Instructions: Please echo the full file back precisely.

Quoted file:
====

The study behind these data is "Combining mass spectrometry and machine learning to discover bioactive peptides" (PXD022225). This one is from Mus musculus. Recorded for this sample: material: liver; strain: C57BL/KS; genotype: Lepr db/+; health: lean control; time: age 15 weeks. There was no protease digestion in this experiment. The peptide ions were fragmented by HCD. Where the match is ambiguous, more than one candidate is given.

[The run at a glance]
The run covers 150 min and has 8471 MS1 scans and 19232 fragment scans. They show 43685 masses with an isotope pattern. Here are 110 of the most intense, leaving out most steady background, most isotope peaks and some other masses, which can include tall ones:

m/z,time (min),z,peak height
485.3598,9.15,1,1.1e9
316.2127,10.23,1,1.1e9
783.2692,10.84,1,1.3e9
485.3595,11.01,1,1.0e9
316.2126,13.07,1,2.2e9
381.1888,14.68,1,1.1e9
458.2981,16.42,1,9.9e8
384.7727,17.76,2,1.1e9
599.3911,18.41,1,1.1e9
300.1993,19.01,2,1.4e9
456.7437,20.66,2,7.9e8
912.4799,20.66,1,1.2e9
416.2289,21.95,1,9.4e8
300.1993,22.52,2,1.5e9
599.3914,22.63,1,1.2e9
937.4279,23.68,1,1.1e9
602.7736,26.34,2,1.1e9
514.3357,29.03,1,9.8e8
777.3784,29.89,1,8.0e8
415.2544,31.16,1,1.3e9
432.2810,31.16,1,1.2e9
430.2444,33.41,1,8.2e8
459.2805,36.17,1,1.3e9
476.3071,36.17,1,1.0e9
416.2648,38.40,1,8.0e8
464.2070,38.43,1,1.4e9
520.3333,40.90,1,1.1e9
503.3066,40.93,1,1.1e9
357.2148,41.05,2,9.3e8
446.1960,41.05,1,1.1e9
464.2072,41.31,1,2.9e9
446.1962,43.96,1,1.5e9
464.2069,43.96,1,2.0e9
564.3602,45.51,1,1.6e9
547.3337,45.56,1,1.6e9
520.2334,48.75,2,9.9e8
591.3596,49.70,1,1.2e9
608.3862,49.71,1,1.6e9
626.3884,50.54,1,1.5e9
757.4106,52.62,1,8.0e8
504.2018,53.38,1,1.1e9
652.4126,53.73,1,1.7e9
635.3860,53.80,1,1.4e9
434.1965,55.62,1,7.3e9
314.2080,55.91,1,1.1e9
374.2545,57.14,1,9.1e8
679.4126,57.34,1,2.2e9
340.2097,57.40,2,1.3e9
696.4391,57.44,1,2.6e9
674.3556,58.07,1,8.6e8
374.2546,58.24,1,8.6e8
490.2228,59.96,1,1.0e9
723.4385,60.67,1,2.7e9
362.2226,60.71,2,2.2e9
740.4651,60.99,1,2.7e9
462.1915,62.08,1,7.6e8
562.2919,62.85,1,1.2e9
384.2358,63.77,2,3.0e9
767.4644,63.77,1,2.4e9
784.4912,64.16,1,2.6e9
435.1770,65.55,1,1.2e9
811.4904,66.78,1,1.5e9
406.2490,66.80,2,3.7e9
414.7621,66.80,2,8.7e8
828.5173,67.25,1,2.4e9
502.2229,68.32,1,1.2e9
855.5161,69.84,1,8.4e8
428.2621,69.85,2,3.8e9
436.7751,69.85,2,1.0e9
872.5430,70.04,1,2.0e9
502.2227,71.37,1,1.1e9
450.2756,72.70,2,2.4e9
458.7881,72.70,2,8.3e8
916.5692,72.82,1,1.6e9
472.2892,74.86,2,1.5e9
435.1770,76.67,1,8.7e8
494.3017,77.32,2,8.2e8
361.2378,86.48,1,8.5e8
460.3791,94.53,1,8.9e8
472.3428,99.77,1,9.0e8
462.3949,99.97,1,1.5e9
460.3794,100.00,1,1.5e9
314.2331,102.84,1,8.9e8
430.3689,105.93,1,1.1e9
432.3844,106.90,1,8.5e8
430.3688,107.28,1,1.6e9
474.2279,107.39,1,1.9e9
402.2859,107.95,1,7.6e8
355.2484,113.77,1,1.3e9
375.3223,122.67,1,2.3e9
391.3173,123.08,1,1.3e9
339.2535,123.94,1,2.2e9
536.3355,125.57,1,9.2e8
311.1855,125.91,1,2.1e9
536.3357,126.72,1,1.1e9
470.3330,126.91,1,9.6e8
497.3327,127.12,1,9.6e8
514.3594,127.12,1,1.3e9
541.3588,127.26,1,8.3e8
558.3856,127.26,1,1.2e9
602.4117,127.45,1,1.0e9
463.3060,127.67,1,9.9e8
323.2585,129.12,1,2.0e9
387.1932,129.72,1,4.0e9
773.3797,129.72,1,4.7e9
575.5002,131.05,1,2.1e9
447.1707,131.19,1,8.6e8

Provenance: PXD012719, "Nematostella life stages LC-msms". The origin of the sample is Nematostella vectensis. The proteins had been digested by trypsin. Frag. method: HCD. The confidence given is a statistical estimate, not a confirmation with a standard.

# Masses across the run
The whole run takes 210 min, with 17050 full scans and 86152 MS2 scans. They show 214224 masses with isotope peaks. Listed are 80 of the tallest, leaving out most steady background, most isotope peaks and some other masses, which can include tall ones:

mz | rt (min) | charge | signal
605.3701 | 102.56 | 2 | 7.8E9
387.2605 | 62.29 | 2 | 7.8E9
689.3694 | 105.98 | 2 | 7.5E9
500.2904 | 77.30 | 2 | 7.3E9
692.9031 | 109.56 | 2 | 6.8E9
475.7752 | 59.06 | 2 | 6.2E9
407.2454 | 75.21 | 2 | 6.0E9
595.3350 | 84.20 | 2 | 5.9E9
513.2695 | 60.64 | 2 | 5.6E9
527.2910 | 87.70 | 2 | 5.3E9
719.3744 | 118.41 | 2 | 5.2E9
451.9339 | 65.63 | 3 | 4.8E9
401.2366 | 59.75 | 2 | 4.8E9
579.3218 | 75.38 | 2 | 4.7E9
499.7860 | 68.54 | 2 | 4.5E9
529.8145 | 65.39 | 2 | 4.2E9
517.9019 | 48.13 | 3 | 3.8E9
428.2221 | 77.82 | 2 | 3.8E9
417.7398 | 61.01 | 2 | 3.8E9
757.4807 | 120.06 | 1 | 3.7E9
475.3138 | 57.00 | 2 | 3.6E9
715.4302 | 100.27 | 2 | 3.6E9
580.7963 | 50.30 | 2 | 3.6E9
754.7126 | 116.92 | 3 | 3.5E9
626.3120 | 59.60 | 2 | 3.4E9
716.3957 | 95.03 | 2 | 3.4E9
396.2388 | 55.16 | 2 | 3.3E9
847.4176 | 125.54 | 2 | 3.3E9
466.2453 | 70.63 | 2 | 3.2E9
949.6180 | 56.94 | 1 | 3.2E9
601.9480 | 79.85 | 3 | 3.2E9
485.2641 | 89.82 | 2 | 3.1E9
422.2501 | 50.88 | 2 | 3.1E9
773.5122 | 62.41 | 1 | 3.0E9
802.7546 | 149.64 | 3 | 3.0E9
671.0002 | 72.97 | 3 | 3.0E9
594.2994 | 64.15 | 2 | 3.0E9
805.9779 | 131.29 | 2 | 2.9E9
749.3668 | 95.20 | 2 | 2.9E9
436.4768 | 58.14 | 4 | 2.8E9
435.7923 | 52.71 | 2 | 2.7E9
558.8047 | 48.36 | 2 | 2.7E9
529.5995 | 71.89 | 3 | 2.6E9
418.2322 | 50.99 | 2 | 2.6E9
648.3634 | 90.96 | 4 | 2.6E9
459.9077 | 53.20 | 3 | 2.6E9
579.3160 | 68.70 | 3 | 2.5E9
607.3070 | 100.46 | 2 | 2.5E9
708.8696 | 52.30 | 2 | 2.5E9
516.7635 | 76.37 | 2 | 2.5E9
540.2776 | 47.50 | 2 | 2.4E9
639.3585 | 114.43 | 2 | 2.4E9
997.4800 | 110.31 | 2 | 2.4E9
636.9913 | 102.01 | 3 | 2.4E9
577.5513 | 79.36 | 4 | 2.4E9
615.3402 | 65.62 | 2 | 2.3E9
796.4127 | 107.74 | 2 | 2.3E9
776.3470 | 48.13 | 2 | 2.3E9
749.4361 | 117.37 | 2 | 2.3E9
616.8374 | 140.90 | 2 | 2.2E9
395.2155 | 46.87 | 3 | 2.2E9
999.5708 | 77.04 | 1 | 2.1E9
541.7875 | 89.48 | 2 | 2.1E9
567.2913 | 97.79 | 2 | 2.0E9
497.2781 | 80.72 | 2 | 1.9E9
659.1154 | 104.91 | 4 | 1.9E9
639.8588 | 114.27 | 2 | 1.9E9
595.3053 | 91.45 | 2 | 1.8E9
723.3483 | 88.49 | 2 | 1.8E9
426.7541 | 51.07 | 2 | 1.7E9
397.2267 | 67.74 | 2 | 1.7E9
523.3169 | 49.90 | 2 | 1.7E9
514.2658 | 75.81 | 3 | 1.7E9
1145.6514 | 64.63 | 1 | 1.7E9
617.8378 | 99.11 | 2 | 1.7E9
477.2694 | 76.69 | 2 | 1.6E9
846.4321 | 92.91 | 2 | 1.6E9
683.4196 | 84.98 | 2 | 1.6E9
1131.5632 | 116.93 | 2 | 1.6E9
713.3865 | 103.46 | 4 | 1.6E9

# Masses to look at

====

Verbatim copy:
The study behind these data is "Combining mass spectrometry and machine learning to discover bioactive peptides" (PXD022225). This one is from Mus musculus. Recorded for this sample: material: liver; strain: C57BL/KS; genotype: Lepr db/+; health: lean control; time: age 15 weeks. There was no protease digestion in this experiment. The peptide ions were fragmented by HCD. Where the match is ambiguous, more than one candidate is given.

[The run at a glance]
The run covers 150 min and has 8471 MS1 scans and 19232 fragment scans. They show 43685 masses with an isotope pattern. Here are 110 of the most intense, leaving out most steady background, most isotope peaks and some other masses, which can include tall ones:

m/z,time (min),z,peak height
485.3598,9.15,1,1.1e9
316.2127,10.23,1,1.1e9
783.2692,10.84,1,1.3e9
485.3595,11.01,1,1.0e9
316.2126,13.07,1,2.2e9
381.1888,14.68,1,1.1e9
458.2981,16.42,1,9.9e8
384.7727,17.76,2,1.1e9
599.3911,18.41,1,1.1e9
300.1993,19.01,2,1.4e9
456.7437,20.66,2,7.9e8
912.4799,20.66,1,1.2e9
416.2289,21.95,1,9.4e8
300.1993,22.52,2,1.5e9
599.3914,22.63,1,1.2e9
937.4279,23.68,1,1.1e9
602.7736,26.34,2,1.1e9
514.3357,29.03,1,9.8e8
777.3784,29.89,1,8.0e8
415.2544,31.16,1,1.3e9
432.2810,31.16,1,1.2e9
430.2444,33.41,1,8.2e8
459.2805,36.17,1,1.3e9
476.3071,36.17,1,1.0e9
416.2648,38.40,1,8.0e8
464.2070,38.43,1,1.4e9
520.3333,40.90,1,1.1e9
503.3066,40.93,1,1.1e9
357.2148,41.05,2,9.3e8
446.1960,41.05,1,1.1e9
464.2072,41.31,1,2.9e9
446.1962,43.96,1,1.5e9
464.2069,43.96,1,2.0e9
564.3602,45.51,1,1.6e9
547.3337,45.56,1,1.6e9
520.2334,48.75,2,9.9e8
591.3596,49.70,1,1.2e9
608.3862,49.71,1,1.6e9
626.3884,50.54,1,1.5e9
757.4106,52.62,1,8.0e8
504.2018,53.38,1,1.1e9
652.4126,53.73,1,1.7e9
635.3860,53.80,1,1.4e9
434.1965,55.62,1,7.3e9
314.2080,55.91,1,1.1e9
374.2545,57.14,1,9.1e8
679.4126,57.34,1,2.2e9
340.2097,57.40,2,1.3e9
696.4391,57.44,1,2.6e9
674.3556,58.07,1,8.6e8
374.2546,58.24,1,8.6e8
490.2228,59.96,1,1.0e9
723.4385,60.67,1,2.7e9
362.2226,60.71,2,2.2e9
740.4651,60.99,1,2.7e9
462.1915,62.08,1,7.6e8
562.2919,62.85,1,1.2e9
384.2358,63.77,2,3.0e9
767.4644,63.77,1,2.4e9
784.4912,64.16,1,2.6e9
435.1770,65.55,1,1.2e9
811.4904,66.78,1,1.5e9
406.2490,66.80,2,3.7e9
414.7621,66.80,2,8.7e8
828.5173,67.25,1,2.4e9
502.2229,68.32,1,1.2e9
855.5161,69.84,1,8.4e8
428.2621,69.85,2,3.8e9
436.7751,69.85,2,1.0e9
872.5430,70.04,1,2.0e9
502.2227,71.37,1,1.1e9
450.2756,72.70,2,2.4e9
458.7881,72.70,2,8.3e8
916.5692,72.82,1,1.6e9
472.2892,74.86,2,1.5e9
435.1770,76.67,1,8.7e8
494.3017,77.32,2,8.2e8
361.2378,86.48,1,8.5e8
460.3791,94.53,1,8.9e8
472.3428,99.77,1,9.0e8
462.3949,99.97,1,1.5e9
460.3794,100.00,1,1.5e9
314.2331,102.84,1,8.9e8
430.3689,105.93,1,1.1e9
432.3844,106.90,1,8.5e8
430.3688,107.28,1,1.6e9
474.2279,107.39,1,1.9e9
402.2859,107.95,1,7.6e8
355.2484,113.77,1,1.3e9
375.3223,122.67,1,2.3e9
391.3173,123.08,1,1.3e9
339.2535,123.94,1,2.2e9
536.3355,125.57,1,9.2e8
311.1855,125.91,1,2.1e9
536.3357,126.72,1,1.1e9
470.3330,126.91,1,9.6e8
497.3327,127.12,1,9.6e8
514.3594,127.12,1,1.3e9
541.3588,127.26,1,8.3e8
558.3856,127.26,1,1.2e9
602.4117,127.45,1,1.0e9
463.3060,127.67,1,9.9e8
323.2585,129.12,1,2.0e9
387.1932,129.72,1,4.0e9
773.3797,129.72,1,4.7e9
575.5002,131.05,1,2.1e9
447.1707,131.19,1,8.6e8

Provenance: PXD012719, "Nematostella life stages LC-msms". The origin of the sample is Nematostella vectensis. The proteins had been digested by trypsin. Frag. method: HCD. The confidence given is a statistical estimate, not a confirmation with a standard.

# Masses across the run
The whole run takes 210 min, with 17050 full scans and 86152 MS2 scans. They show 214224 masses with isotope peaks. Listed are 80 of the tallest, leaving out most steady background, most isotope peaks and some other masses, which can include tall ones:

mz | rt (min) | charge | signal
605.3701 | 102.56 | 2 | 7.8E9
387.2605 | 62.29 | 2 | 7.8E9
689.3694 | 105.98 | 2 | 7.5E9
500.2904 | 77.30 | 2 | 7.3E9
692.9031 | 109.56 | 2 | 6.8E9
475.7752 | 59.06 | 2 | 6.2E9
407.2454 | 75.21 | 2 | 6.0E9
595.3350 | 84.20 | 2 | 5.9E9
513.2695 | 60.64 | 2 | 5.6E9
527.2910 | 87.70 | 2 | 5.3E9
719.3744 | 118.41 | 2 | 5.2E9
451.9339 | 65.63 | 3 | 4.8E9
401.2366 | 59.75 | 2 | 4.8E9
579.3218 | 75.38 | 2 | 4.7E9
499.7860 | 68.54 | 2 | 4.5E9
529.8145 | 65.39 | 2 | 4.2E9
517.9019 | 48.13 | 3 | 3.8E9
428.2221 | 77.82 | 2 | 3.8E9
417.7398 | 61.01 | 2 | 3.8E9
757.4807 | 120.06 | 1 | 3.7E9
475.3138 | 57.00 | 2 | 3.6E9
715.4302 | 100.27 | 2 | 3.6E9
580.7963 | 50.30 | 2 | 3.6E9
754.7126 | 116.92 | 3 | 3.5E9
626.3120 | 59.60 | 2 | 3.4E9
716.3957 | 95.03 | 2 | 3.4E9
396.2388 | 55.16 | 2 | 3.3E9
847.4176 | 125.54 | 2 | 3.3E9
466.2453 | 70.63 | 2 | 3.2E9
949.6180 | 56.94 | 1 | 3.2E9
601.9480 | 79.85 | 3 | 3.2E9
485.2641 | 89.82 | 2 | 3.1E9
422.2501 | 50.88 | 2 | 3.1E9
773.5122 | 62.41 | 1 | 3.0E9
802.7546 | 149.64 | 3 | 3.0E9
671.0002 | 72.97 | 3 | 3.0E9
594.2994 | 64.15 | 2 | 3.0E9
805.9779 | 131.29 | 2 | 2.9E9
749.3668 | 95.20 | 2 | 2.9E9
436.4768 | 58.14 | 4 | 2.8E9
435.7923 | 52.71 | 2 | 2.7E9
558.8047 | 48.36 | 2 | 2.7E9
529.5995 | 71.89 | 3 | 2.6E9
418.2322 | 50.99 | 2 | 2.6E9
648.3634 | 90.96 | 4 | 2.6E9
459.9077 | 53.20 | 3 | 2.6E9
579.3160 | 68.70 | 3 | 2.5E9
607.3070 | 100.46 | 2 | 2.5E9
708.8696 | 52.30 | 2 | 2.5E9
516.7635 | 76.37 | 2 | 2.5E9
540.2776 | 47.50 | 2 | 2.4E9
639.3585 | 114.43 | 2 | 2.4E9
997.4800 | 110.31 | 2 | 2.4E9
636.9913 | 102.01 | 3 | 2.4E9
577.5513 | 79.36 | 4 | 2.4E9
615.3402 | 65.62 | 2 | 2.3E9
796.4127 | 107.74 | 2 | 2.3E9
776.3470 | 48.13 | 2 | 2.3E9
749.4361 | 117.37 | 2 | 2.3E9
616.8374 | 140.90 | 2 | 2.2E9
395.2155 | 46.87 | 3 | 2.2E9
999.5708 | 77.04 | 1 | 2.1E9
541.7875 | 89.48 | 2 | 2.1E9
567.2913 | 97.79 | 2 | 2.0E9
497.2781 | 80.72 | 2 | 1.9E9
659.1154 | 104.91 | 4 | 1.9E9
639.8588 | 114.27 | 2 | 1.9E9
595.3053 | 91.45 | 2 | 1.8E9
723.3483 | 88.49 | 2 | 1.8E9
426.7541 | 51.07 | 2 | 1.7E9
397.2267 | 67.74 | 2 | 1.7E9
523.3169 | 49.90 | 2 | 1.7E9
514.2658 | 75.81 | 3 | 1.7E9
1145.6514 | 64.63 | 1 | 1.7E9
617.8378 | 99.11 | 2 | 1.7E9
477.2694 | 76.69 | 2 | 1.6E9
846.4321 | 92.91 | 2 | 1.6E9
683.4196 | 84.98 | 2 | 1.6E9
1131.5632 | 116.93 | 2 | 1.6E9
713.3865 | 103.46 | 4 | 1.6E9

# Masses to look at